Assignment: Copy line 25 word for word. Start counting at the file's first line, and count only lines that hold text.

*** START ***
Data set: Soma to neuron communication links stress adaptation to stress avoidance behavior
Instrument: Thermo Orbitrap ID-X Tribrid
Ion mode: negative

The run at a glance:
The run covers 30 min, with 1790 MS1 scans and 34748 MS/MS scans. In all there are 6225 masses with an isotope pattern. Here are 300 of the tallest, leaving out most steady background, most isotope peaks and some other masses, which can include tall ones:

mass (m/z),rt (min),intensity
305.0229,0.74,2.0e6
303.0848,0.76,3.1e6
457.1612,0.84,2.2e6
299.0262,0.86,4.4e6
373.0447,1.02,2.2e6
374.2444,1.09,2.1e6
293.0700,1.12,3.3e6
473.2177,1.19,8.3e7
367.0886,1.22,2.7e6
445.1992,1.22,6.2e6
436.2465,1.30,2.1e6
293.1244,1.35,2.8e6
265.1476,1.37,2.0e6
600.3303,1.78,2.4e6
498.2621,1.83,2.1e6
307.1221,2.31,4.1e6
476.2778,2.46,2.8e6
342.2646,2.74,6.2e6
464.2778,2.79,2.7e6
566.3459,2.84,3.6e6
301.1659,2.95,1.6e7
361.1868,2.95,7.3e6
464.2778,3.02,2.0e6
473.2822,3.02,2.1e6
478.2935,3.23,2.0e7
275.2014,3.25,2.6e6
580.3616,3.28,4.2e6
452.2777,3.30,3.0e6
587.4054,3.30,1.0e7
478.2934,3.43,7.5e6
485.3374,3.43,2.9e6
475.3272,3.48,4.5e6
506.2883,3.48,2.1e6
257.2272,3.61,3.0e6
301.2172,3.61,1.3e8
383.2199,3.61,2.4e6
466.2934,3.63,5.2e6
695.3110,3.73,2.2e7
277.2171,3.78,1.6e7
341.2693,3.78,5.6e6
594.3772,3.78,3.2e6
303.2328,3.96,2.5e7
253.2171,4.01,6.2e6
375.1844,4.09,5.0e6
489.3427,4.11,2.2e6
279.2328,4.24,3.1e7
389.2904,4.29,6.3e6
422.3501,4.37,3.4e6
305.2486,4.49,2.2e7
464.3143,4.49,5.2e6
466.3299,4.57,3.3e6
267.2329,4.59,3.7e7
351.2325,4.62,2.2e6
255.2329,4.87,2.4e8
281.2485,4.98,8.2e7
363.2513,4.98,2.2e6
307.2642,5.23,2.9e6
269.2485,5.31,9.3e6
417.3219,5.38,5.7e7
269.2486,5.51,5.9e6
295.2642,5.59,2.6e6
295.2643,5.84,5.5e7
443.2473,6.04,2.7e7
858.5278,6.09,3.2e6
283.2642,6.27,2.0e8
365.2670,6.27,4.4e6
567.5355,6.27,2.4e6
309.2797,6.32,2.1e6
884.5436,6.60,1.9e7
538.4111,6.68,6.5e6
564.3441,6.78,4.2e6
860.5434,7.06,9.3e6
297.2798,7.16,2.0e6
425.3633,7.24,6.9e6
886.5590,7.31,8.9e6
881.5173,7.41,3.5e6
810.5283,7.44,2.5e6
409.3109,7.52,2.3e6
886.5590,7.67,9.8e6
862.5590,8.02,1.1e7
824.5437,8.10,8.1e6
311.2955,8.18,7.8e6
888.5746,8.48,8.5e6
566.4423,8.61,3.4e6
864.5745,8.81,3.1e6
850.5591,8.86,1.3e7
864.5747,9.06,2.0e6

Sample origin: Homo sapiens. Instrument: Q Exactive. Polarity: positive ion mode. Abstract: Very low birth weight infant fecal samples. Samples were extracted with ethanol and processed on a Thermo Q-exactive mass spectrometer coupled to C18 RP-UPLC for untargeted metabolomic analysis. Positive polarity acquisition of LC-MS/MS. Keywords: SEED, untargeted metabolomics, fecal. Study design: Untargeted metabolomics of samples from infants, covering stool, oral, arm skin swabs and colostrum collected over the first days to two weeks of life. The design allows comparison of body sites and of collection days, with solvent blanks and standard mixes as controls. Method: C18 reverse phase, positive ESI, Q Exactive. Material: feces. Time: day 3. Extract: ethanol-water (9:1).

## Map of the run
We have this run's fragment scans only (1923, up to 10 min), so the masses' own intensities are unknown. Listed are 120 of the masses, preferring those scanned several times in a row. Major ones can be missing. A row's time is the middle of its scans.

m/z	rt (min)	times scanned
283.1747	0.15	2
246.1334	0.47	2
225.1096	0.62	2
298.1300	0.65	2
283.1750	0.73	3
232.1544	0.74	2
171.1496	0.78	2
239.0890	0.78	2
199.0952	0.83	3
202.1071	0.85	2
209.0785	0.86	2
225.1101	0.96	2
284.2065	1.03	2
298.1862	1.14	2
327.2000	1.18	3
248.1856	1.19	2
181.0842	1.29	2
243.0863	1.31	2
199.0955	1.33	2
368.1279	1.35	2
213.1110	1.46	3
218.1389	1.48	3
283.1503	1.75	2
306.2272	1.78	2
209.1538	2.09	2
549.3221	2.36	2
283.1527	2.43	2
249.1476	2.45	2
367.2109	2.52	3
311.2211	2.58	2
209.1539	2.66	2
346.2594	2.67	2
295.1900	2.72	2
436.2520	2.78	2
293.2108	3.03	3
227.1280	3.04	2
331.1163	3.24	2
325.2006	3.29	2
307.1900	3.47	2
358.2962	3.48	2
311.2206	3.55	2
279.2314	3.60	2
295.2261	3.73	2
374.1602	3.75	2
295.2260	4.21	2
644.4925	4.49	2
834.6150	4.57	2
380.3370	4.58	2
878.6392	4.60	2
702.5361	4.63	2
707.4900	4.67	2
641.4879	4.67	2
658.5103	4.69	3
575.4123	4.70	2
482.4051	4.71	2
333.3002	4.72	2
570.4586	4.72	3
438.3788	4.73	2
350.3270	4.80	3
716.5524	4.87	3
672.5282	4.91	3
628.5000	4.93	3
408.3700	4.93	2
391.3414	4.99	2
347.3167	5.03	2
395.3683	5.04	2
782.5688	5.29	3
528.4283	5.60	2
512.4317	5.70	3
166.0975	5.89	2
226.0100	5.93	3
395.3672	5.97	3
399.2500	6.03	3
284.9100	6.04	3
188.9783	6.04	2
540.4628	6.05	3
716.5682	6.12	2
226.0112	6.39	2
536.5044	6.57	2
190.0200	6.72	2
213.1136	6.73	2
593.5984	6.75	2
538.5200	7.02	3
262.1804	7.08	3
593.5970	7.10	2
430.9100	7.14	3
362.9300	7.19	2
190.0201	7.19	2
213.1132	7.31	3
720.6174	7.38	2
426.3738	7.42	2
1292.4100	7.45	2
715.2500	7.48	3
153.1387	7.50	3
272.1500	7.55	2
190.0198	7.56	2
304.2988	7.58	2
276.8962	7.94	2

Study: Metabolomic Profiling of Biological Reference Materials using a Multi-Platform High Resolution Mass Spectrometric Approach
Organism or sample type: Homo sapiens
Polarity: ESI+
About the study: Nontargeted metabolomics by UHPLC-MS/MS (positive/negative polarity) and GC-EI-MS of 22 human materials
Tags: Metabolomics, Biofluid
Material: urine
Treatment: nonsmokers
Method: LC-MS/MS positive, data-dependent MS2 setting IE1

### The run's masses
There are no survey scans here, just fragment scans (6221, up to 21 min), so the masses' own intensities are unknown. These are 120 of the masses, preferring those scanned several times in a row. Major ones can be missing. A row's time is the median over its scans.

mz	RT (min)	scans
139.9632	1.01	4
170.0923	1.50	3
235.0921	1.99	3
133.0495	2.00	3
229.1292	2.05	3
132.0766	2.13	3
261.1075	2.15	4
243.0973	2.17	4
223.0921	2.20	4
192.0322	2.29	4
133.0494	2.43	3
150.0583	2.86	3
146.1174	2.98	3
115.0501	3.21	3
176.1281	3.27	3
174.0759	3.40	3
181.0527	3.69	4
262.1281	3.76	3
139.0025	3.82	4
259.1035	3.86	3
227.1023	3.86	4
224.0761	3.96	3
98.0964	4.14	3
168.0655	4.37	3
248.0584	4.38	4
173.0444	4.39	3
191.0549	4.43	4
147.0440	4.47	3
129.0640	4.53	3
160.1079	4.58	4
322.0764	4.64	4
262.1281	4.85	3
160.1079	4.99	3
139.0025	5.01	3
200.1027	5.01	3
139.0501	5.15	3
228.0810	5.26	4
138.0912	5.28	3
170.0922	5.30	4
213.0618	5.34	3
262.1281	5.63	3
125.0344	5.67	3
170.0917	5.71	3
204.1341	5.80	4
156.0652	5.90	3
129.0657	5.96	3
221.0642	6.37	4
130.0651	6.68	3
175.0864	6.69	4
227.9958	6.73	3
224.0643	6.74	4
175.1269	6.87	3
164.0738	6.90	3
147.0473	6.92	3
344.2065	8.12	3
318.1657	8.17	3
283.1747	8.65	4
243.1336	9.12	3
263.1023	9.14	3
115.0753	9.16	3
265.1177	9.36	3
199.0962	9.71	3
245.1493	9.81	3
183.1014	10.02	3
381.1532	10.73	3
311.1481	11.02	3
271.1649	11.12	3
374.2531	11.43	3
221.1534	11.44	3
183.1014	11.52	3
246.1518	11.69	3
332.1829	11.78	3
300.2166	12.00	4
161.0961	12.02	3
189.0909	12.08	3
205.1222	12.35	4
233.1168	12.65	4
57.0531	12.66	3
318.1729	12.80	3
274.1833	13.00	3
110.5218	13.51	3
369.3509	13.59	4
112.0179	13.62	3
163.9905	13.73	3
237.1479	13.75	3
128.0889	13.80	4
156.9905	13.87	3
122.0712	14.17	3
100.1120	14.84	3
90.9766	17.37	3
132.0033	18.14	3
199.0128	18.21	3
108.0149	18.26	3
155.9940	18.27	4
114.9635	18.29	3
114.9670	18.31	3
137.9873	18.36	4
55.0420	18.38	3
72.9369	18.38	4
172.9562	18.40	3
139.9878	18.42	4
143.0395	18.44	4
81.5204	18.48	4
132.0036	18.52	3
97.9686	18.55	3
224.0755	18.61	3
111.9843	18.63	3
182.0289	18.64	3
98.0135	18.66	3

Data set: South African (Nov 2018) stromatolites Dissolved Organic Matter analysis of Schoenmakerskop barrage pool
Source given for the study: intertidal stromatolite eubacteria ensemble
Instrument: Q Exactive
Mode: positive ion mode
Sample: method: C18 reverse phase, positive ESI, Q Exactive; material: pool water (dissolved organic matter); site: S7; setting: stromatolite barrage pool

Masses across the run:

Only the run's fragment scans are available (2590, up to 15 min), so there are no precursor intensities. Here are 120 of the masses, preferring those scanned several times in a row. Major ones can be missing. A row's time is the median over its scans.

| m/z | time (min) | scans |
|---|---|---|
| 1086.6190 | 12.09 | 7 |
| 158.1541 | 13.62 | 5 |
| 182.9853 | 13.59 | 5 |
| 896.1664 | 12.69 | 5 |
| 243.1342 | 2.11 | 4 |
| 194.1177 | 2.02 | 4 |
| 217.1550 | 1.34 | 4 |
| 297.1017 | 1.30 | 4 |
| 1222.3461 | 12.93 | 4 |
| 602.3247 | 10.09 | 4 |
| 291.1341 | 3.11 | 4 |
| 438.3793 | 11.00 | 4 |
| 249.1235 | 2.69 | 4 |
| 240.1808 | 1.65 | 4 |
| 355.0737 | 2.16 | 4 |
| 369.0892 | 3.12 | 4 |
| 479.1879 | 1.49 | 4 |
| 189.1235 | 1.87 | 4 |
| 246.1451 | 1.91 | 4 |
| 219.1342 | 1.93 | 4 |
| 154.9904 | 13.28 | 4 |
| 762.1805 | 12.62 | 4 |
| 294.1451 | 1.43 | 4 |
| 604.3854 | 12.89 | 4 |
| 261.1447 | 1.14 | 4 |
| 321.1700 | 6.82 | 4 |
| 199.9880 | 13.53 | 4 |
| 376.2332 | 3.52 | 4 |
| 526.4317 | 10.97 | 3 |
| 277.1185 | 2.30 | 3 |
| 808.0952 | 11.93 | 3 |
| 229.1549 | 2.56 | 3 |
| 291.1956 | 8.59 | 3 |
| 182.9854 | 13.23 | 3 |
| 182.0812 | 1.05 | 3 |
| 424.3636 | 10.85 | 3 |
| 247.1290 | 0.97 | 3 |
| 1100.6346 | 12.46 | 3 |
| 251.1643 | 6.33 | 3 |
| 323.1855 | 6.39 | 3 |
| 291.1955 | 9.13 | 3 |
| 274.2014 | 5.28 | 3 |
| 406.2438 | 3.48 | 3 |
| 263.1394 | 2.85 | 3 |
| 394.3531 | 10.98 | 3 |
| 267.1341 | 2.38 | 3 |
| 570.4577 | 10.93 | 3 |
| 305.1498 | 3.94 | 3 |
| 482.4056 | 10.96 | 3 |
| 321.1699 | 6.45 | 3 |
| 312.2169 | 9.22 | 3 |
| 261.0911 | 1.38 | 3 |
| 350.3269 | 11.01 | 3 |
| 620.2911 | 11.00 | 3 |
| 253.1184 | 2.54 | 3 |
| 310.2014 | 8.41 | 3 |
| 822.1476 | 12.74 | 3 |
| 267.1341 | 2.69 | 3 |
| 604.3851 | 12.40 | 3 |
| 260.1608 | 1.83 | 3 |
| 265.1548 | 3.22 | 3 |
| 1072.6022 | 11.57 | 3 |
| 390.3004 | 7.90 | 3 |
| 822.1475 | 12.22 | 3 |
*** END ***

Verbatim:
464.2778,2.79,2.7e6